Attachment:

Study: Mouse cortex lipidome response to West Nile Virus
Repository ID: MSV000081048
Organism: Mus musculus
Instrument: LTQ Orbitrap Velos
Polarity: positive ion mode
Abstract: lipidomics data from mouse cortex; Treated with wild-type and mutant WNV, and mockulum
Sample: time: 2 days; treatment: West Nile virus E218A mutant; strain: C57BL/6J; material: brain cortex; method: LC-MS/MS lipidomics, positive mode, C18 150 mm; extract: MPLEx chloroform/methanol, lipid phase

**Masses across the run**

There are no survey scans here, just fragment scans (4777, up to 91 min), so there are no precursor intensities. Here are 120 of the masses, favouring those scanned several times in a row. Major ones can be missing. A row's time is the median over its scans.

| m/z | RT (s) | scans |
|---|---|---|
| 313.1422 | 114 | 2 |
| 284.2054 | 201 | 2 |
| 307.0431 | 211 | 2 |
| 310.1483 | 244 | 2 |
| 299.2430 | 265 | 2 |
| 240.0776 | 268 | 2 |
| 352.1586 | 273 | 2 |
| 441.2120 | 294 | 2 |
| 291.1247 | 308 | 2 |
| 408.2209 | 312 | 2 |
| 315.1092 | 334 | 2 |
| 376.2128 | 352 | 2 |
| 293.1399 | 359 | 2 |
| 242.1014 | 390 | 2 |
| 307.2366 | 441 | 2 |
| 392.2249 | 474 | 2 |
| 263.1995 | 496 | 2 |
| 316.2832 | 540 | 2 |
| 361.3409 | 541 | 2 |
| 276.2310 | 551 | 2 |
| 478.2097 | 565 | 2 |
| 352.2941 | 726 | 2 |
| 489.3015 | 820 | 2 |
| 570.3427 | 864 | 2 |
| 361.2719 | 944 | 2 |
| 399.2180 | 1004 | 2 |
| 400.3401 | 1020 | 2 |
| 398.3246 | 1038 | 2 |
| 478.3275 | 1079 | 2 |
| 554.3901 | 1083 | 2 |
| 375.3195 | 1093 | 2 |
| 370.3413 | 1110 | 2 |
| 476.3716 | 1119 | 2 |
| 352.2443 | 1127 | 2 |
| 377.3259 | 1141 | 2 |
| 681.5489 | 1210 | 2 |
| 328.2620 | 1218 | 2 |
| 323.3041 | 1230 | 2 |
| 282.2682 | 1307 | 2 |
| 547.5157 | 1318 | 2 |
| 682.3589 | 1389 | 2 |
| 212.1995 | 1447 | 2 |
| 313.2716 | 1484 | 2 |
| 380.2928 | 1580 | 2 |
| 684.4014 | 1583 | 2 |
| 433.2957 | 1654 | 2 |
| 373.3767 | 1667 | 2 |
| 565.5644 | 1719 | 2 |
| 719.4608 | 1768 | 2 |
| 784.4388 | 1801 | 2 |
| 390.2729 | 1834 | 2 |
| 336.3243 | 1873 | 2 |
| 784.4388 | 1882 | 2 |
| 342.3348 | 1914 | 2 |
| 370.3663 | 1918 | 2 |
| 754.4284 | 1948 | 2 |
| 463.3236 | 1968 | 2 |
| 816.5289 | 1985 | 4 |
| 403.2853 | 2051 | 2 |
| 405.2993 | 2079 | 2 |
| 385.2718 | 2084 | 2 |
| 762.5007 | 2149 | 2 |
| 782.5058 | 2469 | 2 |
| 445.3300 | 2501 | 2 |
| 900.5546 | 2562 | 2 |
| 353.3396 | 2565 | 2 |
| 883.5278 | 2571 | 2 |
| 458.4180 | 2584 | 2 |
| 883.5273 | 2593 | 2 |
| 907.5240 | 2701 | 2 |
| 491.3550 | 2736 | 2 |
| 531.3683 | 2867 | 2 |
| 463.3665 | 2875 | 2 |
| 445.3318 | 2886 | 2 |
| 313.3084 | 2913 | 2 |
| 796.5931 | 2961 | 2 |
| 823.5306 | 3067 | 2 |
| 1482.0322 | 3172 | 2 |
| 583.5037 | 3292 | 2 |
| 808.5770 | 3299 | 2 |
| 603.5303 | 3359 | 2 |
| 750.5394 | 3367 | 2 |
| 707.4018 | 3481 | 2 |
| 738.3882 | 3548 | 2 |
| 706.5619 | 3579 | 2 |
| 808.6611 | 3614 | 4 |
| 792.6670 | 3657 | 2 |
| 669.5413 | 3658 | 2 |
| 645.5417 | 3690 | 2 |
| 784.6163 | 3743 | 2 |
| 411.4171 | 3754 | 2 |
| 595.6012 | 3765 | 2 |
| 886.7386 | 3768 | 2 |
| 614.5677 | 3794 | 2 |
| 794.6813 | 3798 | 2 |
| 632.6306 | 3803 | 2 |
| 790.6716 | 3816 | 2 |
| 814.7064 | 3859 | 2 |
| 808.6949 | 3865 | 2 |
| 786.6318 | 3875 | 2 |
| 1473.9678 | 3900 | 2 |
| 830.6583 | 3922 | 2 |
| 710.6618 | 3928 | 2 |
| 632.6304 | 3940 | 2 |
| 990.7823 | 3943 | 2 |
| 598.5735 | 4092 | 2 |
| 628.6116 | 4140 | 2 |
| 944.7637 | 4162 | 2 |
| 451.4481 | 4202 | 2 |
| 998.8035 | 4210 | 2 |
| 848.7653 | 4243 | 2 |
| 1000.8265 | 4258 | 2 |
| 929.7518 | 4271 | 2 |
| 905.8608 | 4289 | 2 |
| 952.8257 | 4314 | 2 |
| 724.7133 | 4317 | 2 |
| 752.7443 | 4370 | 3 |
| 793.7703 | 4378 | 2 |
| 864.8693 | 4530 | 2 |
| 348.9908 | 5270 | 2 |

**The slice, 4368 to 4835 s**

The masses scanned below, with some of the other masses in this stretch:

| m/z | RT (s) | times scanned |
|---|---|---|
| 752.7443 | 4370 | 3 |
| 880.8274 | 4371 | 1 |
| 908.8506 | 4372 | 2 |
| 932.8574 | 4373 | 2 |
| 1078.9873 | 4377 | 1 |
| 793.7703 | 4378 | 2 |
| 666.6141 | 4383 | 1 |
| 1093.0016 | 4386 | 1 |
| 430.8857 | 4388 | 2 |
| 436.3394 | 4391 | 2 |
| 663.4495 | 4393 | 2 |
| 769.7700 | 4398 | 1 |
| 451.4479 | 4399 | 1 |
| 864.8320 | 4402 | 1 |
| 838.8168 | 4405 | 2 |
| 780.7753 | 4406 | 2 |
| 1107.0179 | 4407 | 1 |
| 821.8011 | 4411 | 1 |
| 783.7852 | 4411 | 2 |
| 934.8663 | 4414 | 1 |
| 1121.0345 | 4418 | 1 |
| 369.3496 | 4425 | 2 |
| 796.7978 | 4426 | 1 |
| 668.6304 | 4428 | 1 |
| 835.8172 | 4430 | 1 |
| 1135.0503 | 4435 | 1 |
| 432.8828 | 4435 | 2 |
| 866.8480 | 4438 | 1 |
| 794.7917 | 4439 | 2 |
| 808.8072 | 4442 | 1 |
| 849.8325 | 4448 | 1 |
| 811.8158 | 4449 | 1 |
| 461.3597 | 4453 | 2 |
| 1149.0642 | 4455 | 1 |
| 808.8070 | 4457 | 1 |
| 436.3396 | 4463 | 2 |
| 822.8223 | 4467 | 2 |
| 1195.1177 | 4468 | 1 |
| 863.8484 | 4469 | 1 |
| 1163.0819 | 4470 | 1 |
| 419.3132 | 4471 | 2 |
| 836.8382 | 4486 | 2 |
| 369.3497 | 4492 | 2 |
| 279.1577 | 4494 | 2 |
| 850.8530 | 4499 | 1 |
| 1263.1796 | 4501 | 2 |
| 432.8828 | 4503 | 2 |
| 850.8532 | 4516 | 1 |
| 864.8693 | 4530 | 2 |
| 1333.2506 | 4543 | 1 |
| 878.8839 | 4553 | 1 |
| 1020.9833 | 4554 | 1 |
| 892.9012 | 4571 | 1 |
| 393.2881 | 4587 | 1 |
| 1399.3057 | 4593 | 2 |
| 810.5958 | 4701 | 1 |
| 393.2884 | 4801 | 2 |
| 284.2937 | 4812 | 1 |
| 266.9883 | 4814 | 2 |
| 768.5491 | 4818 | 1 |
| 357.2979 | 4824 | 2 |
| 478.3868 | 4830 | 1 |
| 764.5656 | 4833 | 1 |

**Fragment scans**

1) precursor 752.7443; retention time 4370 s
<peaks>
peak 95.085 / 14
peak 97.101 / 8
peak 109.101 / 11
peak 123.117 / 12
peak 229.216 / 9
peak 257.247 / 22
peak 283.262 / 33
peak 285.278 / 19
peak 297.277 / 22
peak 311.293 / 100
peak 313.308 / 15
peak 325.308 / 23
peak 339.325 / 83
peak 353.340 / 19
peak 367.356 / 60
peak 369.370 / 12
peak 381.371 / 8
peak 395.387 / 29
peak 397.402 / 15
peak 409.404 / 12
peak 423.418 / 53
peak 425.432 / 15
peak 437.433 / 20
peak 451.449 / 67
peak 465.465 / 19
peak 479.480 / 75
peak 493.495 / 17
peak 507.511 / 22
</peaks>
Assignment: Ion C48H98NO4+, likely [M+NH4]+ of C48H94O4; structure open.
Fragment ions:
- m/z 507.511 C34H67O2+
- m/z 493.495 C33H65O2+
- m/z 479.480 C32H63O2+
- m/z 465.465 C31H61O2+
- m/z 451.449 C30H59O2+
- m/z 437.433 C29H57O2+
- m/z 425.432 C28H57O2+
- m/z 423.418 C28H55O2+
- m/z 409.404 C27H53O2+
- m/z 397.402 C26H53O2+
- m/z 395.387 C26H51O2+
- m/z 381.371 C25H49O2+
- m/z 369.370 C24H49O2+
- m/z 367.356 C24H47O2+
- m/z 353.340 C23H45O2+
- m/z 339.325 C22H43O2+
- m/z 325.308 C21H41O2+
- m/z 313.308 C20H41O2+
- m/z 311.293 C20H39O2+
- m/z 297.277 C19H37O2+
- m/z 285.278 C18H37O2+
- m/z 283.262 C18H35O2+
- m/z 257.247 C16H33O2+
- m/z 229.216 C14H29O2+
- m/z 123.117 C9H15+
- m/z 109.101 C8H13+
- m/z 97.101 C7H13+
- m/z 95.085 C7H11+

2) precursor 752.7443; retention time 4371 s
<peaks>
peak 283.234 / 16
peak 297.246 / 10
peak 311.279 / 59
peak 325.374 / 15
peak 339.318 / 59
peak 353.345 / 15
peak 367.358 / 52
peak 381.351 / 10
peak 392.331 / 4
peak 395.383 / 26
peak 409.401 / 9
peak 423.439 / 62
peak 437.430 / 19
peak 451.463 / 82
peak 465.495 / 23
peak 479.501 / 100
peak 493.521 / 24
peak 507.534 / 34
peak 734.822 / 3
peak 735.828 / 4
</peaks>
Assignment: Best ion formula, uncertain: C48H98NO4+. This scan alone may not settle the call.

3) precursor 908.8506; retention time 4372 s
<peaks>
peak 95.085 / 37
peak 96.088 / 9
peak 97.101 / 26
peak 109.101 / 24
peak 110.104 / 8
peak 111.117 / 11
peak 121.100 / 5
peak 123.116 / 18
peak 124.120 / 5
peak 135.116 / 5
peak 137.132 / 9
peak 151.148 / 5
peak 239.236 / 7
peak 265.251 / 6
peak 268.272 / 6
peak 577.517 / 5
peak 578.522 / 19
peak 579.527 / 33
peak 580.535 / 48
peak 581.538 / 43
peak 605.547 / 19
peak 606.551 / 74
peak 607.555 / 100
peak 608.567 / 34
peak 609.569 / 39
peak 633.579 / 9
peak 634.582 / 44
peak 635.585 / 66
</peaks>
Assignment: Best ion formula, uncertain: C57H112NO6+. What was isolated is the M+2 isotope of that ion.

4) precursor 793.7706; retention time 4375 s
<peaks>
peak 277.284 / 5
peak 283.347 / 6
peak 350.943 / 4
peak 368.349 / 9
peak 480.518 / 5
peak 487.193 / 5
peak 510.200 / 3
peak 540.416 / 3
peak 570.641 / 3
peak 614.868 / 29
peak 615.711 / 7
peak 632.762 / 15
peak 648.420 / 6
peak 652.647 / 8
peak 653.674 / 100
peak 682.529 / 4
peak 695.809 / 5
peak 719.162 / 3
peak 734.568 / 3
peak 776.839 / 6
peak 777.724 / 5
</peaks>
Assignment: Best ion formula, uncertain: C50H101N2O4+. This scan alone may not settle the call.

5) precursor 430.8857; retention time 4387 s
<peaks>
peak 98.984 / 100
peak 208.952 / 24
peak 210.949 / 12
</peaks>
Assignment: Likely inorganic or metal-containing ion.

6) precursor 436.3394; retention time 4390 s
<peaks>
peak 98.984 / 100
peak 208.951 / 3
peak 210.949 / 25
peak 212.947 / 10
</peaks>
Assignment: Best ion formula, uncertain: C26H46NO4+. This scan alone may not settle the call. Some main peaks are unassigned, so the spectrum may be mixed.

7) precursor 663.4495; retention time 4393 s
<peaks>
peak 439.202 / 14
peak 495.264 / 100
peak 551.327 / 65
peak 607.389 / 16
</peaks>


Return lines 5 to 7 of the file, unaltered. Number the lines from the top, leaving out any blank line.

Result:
Polarity: positive ion mode
Abstract: lipidomics data from mouse cortex; Treated with wild-type and mutant WNV, and mockulum
Sample: time: 2 days; treatment: West Nile virus E218A mutant; strain: C57BL/6J; material: brain cortex; method: LC-MS/MS lipidomics, positive mode, C18 150 mm; extract: MPLEx chloroform/methanol, lipid phase